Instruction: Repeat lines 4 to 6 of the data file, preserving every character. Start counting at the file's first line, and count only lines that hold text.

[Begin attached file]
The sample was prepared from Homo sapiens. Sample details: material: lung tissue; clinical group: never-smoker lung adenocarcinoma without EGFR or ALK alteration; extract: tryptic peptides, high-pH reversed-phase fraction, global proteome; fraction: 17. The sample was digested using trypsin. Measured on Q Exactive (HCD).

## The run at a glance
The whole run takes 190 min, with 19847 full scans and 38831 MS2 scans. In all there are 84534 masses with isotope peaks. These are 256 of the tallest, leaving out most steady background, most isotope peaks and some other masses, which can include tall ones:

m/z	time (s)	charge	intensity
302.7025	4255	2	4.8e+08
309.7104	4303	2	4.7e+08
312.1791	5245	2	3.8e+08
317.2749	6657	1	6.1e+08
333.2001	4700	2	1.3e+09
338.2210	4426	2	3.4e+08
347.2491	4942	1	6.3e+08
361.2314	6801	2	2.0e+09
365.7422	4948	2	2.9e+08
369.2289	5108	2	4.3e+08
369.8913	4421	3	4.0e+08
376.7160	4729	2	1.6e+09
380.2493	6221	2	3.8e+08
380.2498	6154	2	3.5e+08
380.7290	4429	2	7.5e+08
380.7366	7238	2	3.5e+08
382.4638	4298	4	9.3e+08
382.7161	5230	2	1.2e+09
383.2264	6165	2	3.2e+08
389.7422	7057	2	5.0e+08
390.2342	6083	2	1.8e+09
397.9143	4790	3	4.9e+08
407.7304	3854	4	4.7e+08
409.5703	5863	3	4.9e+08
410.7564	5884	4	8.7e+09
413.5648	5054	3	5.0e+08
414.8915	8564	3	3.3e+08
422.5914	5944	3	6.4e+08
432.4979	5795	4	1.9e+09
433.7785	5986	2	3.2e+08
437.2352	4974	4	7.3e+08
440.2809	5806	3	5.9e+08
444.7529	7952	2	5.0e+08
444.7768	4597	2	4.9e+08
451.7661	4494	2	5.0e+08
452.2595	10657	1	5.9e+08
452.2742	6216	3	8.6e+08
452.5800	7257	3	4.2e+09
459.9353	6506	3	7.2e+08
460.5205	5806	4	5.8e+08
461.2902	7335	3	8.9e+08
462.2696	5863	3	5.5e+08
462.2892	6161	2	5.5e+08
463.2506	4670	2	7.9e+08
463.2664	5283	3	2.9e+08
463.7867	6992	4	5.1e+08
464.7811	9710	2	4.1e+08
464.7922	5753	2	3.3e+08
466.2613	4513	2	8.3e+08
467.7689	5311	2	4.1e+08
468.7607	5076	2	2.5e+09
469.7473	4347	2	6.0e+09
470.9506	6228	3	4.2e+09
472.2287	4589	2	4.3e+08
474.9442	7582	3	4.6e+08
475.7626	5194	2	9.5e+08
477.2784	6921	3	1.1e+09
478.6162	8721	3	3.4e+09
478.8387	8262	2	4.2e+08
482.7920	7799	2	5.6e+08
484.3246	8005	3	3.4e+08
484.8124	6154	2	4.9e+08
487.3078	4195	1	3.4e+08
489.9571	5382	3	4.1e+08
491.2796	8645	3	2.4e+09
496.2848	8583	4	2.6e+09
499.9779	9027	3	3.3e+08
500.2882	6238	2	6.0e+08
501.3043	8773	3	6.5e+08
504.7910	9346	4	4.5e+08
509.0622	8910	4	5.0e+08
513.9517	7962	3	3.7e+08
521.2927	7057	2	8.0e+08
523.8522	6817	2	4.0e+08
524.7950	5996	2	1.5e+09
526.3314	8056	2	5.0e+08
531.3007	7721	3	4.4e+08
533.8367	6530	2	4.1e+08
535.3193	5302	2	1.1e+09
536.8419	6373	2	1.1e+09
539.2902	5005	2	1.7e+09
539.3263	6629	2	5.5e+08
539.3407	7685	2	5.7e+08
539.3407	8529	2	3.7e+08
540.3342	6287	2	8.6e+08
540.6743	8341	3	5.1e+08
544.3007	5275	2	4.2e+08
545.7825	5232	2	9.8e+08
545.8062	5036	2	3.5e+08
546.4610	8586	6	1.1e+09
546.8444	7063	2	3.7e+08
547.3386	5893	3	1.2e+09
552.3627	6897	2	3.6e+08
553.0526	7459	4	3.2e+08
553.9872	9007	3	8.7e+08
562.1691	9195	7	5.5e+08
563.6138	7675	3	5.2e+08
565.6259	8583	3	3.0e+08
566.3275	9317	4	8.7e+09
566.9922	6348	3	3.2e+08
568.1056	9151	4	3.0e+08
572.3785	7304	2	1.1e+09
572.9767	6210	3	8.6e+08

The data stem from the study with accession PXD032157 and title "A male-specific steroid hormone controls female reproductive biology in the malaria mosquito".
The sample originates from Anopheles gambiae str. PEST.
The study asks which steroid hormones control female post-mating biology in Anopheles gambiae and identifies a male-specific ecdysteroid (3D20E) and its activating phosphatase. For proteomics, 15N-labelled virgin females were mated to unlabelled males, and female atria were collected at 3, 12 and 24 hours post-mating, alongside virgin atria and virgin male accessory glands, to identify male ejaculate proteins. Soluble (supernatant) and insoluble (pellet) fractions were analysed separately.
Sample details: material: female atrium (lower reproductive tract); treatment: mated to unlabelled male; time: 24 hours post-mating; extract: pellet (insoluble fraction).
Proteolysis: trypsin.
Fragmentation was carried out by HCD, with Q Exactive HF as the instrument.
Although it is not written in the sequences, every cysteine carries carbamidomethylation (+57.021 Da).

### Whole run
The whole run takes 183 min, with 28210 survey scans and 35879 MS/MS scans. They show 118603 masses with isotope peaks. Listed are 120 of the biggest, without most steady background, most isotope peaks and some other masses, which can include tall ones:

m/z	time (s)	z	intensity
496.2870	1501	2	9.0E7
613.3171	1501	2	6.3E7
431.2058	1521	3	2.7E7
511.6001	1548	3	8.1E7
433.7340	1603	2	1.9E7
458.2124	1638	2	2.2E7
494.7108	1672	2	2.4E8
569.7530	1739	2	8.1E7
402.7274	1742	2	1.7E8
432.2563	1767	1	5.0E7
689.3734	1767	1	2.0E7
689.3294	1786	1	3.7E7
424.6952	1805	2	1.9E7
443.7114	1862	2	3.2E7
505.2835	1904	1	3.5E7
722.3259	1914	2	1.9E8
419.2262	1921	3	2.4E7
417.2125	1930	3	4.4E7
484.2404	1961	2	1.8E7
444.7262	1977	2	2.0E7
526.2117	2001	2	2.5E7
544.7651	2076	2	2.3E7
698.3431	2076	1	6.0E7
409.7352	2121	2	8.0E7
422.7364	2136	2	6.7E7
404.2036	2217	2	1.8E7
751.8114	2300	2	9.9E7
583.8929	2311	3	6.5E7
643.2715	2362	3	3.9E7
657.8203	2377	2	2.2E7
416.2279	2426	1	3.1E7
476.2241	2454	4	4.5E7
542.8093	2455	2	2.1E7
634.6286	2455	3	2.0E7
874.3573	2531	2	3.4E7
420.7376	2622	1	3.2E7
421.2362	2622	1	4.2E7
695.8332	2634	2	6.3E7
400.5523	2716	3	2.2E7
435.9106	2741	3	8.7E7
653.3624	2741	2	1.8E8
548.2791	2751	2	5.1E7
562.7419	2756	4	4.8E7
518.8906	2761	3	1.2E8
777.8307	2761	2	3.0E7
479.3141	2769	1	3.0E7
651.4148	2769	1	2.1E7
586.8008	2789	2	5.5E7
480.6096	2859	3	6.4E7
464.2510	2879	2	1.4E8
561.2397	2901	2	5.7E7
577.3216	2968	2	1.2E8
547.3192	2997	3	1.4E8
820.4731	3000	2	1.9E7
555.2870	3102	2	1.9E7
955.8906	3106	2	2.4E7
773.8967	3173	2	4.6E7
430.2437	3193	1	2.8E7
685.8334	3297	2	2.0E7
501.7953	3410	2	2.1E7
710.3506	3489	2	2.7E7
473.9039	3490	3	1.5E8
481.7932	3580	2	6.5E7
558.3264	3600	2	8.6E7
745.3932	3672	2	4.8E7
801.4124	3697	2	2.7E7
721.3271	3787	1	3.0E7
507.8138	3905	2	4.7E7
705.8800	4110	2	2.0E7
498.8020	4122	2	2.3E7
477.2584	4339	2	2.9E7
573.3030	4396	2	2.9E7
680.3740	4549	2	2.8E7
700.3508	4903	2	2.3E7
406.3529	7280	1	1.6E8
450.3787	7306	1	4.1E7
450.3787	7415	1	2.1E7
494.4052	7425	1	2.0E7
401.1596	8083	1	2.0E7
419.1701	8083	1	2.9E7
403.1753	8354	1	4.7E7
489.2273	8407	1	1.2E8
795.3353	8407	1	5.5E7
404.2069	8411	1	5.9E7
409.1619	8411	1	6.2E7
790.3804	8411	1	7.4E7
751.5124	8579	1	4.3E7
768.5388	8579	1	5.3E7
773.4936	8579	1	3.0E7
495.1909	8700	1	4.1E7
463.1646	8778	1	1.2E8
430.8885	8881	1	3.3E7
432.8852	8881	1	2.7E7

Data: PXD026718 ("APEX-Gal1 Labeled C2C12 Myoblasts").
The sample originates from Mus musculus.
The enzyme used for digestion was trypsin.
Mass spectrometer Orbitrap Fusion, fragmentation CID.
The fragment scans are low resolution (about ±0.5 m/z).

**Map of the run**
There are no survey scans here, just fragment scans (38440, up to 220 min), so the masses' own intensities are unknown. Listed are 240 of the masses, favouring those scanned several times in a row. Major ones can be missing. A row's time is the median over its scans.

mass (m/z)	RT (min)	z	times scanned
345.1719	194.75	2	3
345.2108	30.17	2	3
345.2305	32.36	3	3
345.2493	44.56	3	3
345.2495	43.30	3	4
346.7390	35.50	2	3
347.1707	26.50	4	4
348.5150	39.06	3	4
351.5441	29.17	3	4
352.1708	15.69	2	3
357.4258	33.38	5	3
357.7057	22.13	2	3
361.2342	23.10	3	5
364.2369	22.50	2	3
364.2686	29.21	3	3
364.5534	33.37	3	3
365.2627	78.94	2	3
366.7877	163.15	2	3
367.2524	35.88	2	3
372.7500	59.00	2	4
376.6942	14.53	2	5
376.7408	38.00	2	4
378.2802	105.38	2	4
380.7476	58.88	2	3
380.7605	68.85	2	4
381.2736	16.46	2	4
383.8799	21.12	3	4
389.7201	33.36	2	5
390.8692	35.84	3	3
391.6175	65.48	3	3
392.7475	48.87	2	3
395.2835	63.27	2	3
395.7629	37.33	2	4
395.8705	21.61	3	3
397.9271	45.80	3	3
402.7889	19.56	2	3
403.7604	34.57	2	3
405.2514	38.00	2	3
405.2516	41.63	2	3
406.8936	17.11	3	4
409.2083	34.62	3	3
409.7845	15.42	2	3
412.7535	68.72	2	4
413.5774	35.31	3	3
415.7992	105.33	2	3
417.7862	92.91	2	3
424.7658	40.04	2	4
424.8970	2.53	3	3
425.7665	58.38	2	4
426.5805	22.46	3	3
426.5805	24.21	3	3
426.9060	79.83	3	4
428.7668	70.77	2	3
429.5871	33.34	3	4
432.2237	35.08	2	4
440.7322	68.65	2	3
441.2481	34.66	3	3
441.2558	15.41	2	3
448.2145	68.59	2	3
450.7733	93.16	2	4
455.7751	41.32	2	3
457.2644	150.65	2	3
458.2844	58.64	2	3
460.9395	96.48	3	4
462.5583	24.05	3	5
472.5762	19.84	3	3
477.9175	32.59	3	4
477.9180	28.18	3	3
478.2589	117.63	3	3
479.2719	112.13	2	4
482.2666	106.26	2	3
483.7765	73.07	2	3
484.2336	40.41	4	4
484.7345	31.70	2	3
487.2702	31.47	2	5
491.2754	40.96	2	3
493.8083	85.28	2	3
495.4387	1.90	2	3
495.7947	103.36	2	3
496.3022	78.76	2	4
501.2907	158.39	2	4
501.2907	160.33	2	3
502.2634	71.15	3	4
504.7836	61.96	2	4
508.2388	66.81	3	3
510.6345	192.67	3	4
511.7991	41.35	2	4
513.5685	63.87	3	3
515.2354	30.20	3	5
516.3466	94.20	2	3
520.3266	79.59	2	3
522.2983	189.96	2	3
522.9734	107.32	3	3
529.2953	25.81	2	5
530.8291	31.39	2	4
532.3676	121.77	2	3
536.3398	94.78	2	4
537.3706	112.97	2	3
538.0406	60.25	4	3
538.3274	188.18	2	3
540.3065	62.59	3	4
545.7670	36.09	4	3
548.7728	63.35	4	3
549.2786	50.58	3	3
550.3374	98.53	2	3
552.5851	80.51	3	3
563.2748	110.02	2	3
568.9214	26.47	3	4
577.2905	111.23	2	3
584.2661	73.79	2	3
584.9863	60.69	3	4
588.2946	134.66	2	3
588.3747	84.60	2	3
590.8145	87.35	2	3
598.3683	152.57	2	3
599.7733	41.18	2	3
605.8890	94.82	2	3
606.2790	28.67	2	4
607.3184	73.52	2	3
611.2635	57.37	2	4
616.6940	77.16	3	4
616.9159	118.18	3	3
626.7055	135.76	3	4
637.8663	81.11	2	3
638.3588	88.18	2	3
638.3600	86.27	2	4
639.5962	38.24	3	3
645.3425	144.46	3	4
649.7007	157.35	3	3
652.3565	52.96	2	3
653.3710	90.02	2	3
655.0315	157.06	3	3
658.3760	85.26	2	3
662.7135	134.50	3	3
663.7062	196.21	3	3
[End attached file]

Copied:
m/z	time (s)	charge	intensity
302.7025	4255	2	4.8e+08
309.7104	4303	2	4.7e+08